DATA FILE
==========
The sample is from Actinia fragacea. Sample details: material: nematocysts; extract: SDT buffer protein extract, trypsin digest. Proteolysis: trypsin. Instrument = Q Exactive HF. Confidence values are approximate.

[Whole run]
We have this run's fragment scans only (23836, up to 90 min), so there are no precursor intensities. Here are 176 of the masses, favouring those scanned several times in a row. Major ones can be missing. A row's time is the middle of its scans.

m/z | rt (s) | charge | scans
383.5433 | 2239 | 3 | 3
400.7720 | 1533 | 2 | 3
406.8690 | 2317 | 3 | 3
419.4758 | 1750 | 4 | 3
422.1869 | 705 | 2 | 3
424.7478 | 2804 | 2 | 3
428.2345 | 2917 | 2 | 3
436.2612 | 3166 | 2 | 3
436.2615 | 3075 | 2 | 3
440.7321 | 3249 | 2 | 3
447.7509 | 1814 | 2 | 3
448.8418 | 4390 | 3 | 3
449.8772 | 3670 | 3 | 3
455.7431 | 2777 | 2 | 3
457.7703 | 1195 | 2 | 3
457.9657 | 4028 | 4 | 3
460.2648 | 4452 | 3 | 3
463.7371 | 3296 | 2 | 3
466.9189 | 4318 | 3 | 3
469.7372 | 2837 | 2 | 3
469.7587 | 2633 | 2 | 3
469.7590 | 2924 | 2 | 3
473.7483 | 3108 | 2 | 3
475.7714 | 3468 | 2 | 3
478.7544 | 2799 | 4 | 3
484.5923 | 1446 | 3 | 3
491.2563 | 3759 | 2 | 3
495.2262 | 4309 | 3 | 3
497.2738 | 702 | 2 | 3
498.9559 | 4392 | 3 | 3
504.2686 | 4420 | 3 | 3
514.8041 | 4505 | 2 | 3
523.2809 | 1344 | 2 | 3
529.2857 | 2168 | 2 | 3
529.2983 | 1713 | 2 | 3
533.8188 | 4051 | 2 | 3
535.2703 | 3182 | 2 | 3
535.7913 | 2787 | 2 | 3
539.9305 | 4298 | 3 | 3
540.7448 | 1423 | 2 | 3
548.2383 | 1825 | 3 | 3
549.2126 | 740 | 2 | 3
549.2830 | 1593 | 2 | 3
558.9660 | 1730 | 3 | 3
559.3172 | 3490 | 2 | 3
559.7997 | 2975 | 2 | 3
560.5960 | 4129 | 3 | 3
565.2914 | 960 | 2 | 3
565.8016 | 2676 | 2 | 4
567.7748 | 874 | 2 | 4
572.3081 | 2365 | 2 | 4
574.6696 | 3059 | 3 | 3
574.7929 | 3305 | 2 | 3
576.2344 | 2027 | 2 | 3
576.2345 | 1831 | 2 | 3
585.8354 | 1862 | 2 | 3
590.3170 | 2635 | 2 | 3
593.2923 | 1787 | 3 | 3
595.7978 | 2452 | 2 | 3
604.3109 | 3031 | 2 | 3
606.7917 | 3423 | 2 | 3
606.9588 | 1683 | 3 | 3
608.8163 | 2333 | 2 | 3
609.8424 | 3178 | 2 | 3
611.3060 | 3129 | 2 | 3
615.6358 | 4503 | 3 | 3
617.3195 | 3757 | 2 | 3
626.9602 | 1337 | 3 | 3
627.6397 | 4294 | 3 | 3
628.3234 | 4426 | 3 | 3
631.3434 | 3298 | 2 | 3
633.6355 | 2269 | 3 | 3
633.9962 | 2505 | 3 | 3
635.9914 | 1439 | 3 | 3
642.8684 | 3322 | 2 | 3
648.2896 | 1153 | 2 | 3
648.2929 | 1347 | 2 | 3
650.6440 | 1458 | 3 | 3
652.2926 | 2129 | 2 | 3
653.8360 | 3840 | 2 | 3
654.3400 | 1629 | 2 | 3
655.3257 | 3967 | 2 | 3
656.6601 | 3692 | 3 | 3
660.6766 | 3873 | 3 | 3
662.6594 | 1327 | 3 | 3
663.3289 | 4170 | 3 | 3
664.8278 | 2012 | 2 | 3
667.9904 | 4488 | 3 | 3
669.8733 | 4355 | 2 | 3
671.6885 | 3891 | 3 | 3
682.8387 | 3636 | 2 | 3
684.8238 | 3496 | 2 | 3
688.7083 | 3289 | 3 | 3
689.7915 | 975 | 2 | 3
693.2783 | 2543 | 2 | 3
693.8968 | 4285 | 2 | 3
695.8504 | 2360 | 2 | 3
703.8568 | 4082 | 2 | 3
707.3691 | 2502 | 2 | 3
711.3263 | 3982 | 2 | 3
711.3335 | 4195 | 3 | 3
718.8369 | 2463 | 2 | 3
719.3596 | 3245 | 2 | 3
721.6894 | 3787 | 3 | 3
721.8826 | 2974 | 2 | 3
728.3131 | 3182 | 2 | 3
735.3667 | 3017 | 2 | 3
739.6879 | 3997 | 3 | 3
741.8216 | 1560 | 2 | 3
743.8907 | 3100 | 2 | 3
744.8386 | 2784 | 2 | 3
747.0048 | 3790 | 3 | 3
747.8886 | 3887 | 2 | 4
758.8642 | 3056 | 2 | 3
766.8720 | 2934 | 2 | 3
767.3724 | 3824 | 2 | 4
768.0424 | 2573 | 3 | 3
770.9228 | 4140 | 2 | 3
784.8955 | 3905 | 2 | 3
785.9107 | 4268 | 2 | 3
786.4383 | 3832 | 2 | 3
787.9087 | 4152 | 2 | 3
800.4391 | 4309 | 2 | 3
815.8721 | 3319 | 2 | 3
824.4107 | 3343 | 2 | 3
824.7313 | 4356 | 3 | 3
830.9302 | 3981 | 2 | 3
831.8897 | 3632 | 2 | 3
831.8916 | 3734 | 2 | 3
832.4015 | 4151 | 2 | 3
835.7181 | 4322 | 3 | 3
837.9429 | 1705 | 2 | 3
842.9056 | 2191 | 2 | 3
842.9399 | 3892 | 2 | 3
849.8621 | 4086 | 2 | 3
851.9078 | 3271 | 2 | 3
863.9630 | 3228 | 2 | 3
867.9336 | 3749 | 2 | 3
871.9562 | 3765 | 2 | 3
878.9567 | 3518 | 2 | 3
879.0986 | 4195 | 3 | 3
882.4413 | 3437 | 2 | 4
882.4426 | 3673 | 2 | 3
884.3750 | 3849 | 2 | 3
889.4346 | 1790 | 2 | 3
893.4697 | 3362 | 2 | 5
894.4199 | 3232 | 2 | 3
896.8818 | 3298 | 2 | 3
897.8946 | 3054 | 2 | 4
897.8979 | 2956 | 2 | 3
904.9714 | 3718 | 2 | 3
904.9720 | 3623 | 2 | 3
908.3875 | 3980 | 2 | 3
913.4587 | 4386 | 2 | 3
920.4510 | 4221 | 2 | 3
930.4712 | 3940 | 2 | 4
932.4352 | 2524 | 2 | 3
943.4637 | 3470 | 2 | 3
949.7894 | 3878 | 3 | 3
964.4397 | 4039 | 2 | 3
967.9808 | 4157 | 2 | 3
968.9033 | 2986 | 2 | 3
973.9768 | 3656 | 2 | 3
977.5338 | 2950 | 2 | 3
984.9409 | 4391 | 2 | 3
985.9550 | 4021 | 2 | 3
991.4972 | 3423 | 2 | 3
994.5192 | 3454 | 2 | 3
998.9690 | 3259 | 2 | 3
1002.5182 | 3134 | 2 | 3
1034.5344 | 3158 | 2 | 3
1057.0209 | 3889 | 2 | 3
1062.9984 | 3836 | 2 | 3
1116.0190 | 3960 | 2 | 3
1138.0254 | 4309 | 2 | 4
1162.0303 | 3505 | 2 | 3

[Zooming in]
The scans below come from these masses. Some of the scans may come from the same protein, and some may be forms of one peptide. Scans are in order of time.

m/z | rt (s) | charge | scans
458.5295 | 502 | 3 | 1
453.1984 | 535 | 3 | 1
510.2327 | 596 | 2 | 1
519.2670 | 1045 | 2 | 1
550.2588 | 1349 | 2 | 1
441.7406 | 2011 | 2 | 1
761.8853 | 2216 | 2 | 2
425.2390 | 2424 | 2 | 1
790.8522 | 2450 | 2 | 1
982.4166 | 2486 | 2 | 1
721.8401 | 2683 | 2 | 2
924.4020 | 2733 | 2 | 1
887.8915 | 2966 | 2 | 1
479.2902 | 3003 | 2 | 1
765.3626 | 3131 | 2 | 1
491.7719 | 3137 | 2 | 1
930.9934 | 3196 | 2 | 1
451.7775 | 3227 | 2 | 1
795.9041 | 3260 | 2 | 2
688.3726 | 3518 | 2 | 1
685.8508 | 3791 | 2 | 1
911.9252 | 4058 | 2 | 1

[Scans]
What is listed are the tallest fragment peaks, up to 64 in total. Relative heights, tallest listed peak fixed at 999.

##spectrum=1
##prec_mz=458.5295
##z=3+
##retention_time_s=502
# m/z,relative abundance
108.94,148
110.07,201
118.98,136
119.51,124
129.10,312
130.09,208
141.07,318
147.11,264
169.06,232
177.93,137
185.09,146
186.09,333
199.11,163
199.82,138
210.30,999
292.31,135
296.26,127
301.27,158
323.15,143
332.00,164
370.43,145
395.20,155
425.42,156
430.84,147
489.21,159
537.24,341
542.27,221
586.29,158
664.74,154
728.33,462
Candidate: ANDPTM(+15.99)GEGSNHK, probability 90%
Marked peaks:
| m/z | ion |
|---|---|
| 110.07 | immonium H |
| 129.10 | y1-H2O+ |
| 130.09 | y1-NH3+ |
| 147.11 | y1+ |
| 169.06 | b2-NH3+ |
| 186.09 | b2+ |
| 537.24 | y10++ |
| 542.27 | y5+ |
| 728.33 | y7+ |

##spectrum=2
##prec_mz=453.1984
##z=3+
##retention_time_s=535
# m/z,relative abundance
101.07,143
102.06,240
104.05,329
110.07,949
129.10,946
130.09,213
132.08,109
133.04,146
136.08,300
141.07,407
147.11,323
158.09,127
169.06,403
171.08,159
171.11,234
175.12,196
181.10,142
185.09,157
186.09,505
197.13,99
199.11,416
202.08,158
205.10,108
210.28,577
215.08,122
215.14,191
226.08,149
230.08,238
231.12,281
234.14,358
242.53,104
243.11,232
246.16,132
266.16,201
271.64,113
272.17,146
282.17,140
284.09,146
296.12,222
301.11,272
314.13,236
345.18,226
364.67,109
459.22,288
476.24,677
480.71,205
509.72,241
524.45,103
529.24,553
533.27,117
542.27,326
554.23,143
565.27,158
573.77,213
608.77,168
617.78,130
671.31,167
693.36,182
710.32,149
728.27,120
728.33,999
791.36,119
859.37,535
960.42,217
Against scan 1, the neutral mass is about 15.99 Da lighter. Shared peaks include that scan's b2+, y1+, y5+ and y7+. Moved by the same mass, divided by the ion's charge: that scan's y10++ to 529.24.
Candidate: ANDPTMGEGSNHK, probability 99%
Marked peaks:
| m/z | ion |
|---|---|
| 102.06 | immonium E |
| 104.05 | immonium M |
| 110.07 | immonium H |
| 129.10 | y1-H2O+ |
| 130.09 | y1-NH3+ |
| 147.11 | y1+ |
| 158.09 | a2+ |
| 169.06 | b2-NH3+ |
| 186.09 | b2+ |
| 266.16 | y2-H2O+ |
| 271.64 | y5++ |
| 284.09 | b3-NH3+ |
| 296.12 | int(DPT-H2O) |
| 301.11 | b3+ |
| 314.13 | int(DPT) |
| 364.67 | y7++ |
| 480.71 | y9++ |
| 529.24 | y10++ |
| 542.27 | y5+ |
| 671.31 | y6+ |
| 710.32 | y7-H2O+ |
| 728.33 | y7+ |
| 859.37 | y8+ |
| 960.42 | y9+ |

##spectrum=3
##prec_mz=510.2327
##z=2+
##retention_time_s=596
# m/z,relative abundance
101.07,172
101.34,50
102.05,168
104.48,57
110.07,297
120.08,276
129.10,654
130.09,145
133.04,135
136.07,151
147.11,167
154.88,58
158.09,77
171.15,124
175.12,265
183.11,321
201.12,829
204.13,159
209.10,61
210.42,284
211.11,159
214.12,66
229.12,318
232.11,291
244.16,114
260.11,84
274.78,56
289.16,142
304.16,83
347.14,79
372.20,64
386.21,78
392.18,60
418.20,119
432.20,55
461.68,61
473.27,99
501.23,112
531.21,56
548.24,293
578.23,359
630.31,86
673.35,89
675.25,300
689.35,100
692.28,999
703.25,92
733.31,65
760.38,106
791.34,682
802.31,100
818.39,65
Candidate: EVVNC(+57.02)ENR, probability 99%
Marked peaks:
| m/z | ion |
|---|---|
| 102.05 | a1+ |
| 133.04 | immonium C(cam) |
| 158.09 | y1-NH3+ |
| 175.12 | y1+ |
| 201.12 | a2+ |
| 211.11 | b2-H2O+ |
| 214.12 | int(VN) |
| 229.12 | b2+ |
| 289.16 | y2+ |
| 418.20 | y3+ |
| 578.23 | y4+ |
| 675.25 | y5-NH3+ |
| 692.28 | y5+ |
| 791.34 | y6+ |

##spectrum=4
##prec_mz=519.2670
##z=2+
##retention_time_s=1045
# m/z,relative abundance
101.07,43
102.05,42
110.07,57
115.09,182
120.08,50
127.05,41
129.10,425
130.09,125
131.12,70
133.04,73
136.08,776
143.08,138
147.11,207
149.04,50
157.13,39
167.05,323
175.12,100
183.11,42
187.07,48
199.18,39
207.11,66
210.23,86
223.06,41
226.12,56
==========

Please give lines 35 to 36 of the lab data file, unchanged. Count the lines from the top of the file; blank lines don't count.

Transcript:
504.2686 | 4420 | 3 | 3
514.8041 | 4505 | 2 | 3